Artist: Henrik Olesen
Venue: Galerie Buchholz, Berlin
Exhibition Title: Hysterical Men
Date: September 20 – November 23, 2013
Full gallery of images, press release and link available after the jump.
Images courtesy of Galerie Buchholz, Berlin/Cologne
“I report that on one beautiful morning, I am not sure at exactly what time, as the desire to take a walk came upon me, I put my hat on my head, left my writing room, or room of phantoms, and ran down the stairs to hurry out into the street.”
So begins Robert Walser’s novella The Walk and the sentence is found, with two further passages from the same piece, right at the start of Henrik Olesen’s exhibition – so to say, in the very foyer. Robert Walser’s man on a walk sets on his way, immediately meeting a Spanish-looking lady and then, directly afterwards, Professor Mehli, who consists of walking stick, nose, eyes, and hat. These all being very meaningful parts of the Professor, each of which having their own story, each of which offering further consideration, until something new that he sees wrenches the man on the walk from such thoughts.
Henrik Olesen sends the gallery visitor on a walk as well. – In the hallway, one quick last glance in the mirror. Everything is still there. Then around the corner, then around this way and likewise one is greeted immediately with a number of acquaintances, faces which ring up names, people of whom one knows a thing or two. Now one begins to tell the stories of these people to oneself. However, before one looses oneself too far in thought, something comes – as it is, when one is on a walk – in between. Another picture, a detail reminding of something else, one relates it perhaps to the previous picture and continues on. One could wander into dark thoughts – after all, several of the people are dead or jailed – but precisely this is not Henrik Olesen’s intention, and so he suggests, at least in thought, to free the pictures from prison by walking on one’s head for a time. So Dominique Strauss-Kahn tips over and turns upside down.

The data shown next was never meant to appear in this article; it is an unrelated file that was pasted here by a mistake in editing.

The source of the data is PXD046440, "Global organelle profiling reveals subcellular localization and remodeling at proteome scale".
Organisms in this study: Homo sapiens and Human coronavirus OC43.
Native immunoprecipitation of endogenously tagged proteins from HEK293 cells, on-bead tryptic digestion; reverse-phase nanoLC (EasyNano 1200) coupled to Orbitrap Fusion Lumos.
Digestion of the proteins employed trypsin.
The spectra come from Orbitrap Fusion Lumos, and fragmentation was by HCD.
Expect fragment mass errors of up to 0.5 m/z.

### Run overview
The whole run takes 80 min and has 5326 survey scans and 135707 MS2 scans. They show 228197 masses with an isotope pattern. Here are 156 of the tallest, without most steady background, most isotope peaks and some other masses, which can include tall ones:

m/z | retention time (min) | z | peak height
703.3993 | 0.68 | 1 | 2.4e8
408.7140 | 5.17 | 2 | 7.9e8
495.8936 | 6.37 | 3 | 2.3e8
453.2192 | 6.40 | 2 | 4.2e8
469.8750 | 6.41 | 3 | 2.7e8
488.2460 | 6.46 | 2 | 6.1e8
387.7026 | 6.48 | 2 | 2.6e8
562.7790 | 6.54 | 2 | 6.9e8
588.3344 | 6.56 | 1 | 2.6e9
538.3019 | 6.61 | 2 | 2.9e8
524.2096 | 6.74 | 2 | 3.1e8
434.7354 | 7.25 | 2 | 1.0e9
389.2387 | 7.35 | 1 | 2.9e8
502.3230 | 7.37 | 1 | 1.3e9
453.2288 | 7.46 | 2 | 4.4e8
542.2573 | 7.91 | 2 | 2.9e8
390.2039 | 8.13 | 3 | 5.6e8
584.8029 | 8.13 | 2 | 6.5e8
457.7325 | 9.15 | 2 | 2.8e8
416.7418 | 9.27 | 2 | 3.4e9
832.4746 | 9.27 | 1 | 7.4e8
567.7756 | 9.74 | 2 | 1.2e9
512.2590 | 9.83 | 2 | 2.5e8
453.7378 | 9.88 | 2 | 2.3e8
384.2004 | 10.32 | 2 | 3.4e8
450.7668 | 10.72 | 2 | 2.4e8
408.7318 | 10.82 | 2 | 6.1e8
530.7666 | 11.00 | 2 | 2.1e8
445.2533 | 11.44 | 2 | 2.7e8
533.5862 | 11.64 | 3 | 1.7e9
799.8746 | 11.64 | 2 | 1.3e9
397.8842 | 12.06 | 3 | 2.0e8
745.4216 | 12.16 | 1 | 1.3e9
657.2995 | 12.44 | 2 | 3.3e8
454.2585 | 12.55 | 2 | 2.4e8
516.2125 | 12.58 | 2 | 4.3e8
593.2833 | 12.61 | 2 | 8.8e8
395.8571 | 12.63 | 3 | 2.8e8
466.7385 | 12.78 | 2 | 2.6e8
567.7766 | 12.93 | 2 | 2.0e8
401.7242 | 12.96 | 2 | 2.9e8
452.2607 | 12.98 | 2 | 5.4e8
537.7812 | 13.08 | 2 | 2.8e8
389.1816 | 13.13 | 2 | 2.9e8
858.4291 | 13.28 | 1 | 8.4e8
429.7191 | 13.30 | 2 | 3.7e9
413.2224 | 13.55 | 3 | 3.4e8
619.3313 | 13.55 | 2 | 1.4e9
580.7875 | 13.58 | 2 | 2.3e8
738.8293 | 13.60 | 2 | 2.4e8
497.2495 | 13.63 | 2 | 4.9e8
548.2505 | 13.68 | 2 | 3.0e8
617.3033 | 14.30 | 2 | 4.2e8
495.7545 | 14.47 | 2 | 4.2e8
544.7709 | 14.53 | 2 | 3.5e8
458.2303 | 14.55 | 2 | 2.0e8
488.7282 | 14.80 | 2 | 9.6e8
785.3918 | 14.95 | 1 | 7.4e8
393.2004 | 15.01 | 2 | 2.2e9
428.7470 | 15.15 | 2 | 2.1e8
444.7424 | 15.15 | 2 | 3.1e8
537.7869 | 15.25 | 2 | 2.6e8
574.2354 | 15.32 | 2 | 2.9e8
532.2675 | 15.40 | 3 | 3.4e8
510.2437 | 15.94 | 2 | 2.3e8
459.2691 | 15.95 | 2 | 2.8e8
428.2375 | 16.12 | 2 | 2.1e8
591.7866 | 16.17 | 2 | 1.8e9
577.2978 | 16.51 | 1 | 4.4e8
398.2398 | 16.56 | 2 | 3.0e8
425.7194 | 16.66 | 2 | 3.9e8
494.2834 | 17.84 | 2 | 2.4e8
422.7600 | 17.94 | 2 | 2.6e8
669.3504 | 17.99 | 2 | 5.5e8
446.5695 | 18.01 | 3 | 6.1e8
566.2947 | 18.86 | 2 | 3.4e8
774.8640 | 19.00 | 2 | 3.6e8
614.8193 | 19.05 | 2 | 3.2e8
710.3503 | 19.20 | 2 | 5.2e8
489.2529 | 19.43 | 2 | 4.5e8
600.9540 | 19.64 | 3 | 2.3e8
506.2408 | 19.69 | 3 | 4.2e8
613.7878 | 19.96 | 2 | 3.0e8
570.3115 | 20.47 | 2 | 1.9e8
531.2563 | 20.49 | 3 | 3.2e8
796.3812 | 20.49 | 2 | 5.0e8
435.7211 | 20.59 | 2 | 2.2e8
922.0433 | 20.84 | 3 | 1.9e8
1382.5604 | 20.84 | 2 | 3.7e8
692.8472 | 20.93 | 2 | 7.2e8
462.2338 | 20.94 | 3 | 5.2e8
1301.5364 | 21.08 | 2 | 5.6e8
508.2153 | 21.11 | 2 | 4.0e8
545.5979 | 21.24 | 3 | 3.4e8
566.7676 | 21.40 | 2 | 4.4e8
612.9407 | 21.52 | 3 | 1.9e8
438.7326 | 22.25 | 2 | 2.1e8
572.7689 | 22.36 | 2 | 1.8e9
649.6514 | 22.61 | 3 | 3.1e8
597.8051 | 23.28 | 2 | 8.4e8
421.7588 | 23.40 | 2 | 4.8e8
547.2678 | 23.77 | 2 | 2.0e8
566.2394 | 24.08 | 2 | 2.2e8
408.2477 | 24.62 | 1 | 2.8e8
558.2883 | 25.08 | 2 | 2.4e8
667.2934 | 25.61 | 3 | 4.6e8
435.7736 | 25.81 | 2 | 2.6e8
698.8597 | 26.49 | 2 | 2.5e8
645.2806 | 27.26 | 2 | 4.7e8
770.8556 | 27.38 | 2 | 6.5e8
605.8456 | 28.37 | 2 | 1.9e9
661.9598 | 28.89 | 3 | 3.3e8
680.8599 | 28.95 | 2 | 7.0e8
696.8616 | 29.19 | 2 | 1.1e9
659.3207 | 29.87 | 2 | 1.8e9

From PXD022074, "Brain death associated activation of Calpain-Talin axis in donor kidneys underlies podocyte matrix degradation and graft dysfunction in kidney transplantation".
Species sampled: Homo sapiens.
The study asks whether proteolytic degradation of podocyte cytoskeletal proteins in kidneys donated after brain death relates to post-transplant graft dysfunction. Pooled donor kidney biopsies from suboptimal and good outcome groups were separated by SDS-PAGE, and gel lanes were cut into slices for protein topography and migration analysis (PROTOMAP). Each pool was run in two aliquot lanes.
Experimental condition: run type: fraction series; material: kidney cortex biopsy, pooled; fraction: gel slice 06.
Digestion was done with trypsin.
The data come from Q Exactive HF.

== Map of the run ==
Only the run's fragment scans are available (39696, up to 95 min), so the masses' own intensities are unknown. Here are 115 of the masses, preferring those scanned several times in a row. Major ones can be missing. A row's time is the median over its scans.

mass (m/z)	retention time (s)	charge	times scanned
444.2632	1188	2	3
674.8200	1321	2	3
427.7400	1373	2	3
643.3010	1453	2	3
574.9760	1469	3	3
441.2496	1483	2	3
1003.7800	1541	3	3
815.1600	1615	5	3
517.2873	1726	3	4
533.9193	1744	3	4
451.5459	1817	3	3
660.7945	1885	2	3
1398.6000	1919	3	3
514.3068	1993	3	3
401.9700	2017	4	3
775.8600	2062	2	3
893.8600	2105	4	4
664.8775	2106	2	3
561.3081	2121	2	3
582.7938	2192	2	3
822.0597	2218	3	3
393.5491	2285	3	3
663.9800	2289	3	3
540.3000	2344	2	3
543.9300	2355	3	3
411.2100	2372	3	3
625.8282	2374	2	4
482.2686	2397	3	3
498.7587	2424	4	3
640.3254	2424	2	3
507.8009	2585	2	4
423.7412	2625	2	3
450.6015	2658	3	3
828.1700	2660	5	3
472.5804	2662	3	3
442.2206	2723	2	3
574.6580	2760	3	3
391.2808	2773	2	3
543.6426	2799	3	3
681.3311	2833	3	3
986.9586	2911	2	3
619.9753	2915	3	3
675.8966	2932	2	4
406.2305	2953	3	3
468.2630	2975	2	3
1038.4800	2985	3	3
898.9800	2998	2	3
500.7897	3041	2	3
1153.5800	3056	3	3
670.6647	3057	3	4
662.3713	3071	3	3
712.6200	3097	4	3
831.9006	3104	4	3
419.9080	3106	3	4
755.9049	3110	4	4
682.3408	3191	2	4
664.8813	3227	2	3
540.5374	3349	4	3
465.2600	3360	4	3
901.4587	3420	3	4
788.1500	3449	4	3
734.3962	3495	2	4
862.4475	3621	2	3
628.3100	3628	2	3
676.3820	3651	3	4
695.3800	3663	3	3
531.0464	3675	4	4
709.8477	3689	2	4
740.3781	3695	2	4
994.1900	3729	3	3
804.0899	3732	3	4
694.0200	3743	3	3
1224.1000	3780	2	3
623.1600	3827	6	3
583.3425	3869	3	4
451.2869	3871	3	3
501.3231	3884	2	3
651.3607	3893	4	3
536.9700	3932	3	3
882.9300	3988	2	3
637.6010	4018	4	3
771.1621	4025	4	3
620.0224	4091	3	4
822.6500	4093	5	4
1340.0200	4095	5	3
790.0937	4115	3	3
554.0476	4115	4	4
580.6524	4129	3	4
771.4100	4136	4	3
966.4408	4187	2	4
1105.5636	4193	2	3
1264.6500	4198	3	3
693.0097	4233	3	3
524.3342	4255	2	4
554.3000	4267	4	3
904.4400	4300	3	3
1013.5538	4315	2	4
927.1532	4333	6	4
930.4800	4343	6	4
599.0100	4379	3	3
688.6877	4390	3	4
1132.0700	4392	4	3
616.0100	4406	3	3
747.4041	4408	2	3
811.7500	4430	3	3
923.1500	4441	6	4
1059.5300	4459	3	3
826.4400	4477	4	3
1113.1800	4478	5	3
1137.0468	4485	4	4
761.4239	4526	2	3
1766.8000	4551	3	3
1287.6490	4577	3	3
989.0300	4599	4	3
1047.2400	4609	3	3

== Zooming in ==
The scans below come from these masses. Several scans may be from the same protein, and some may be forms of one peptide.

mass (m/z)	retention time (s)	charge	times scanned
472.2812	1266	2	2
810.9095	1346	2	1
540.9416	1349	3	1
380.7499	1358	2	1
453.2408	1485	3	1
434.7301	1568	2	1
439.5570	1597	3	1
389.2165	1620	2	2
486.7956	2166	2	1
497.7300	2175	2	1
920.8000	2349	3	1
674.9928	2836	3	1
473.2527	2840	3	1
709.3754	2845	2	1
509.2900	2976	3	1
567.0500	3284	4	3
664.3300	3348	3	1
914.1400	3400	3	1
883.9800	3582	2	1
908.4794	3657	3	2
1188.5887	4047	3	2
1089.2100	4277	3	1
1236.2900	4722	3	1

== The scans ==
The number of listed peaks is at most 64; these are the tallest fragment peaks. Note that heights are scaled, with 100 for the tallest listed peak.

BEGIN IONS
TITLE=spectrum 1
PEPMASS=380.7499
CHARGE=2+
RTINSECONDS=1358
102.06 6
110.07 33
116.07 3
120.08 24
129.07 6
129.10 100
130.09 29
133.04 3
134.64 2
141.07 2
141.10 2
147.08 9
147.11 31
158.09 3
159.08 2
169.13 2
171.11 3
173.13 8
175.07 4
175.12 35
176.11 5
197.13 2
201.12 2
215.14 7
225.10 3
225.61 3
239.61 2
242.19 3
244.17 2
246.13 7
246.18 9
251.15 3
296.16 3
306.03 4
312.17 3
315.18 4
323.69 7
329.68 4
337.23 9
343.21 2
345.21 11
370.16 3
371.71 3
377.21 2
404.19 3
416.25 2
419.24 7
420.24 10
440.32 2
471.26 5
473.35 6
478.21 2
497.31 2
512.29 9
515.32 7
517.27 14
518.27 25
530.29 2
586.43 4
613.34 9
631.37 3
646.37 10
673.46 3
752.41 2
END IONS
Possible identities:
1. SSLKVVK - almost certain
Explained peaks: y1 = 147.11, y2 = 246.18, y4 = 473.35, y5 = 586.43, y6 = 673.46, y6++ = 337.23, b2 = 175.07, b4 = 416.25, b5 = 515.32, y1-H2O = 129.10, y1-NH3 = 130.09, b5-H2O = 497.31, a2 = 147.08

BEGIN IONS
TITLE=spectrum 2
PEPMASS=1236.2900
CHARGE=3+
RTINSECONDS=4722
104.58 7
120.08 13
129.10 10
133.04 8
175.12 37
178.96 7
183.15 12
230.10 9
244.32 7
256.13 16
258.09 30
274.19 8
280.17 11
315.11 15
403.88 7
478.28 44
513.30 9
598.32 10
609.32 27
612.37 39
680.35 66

The pictures develop through walking. Henrik Olesen sets the direction, like in writing, letting the lines fall off to the right. For us, he disassembles the pictures to fragments and pieces them back together again. This he does with an unbelievably generous spirit, forcing no one to think towards a certain someplace, insisting on nothing. To keep the beholder from becoming sad, he or she is given a comb as a gift. You can make this kind of comb into a mustache by hanging it under your nose.
Hysterical Men I und II, both pictures emerge from pictures already present, all actually part of reality, but Henrik Olesen doesn’t want the pictures ordered so as they are normally presented to us and reorders, finds details, dashes them in lines, then remembers one thing, and places it somewhere else. The hands here, the feet there. This is actually only logical (says he).
As the stories of power, betrayal, sexual hierarchy and morals we know from these people, rather some of these pictures, are sinister enough, Olesen’s picture becomes ever more bleak the further in the beholder progresses on the walk. But here too, as if in consolation, one sees, way up on the right, at the end of the roll of paper, where the writing begins again, Hanne Darboven pictured, because, to Henrik’s joy, she signed her last works together with Mickey, her goat.
At the end of the walk, Henrik Olesen has changed a doorway into a walk-in closet. Seen from the hallway, it appears as though one of the two doors has disappeared into the big exhibition room – on the other side it continues, but the other entrance is gone. One enters the closet through a door that has been rehung and initially came from the bourgeois apartment the gallery once was. Apparently such a closet is easily incorporated into such a facility of the bourgeoisie – it looks as though it has always been there, yes, even as though it were one of the founding elements, and if one did not know it had been installed it would perhaps remain hidden, as it is in all forms interior, whereas the T-shirts were at first Henrik Olesen’s contribution to an exhibition in public space and herewith perhaps the body being thought of as public space, in any case, one carries them about on the body in public space. Printed upon them are simple illustrations of six separate categories of Sex, whereby here too a screw is turned one rotation tighter than can be described by this text in its offered brevity.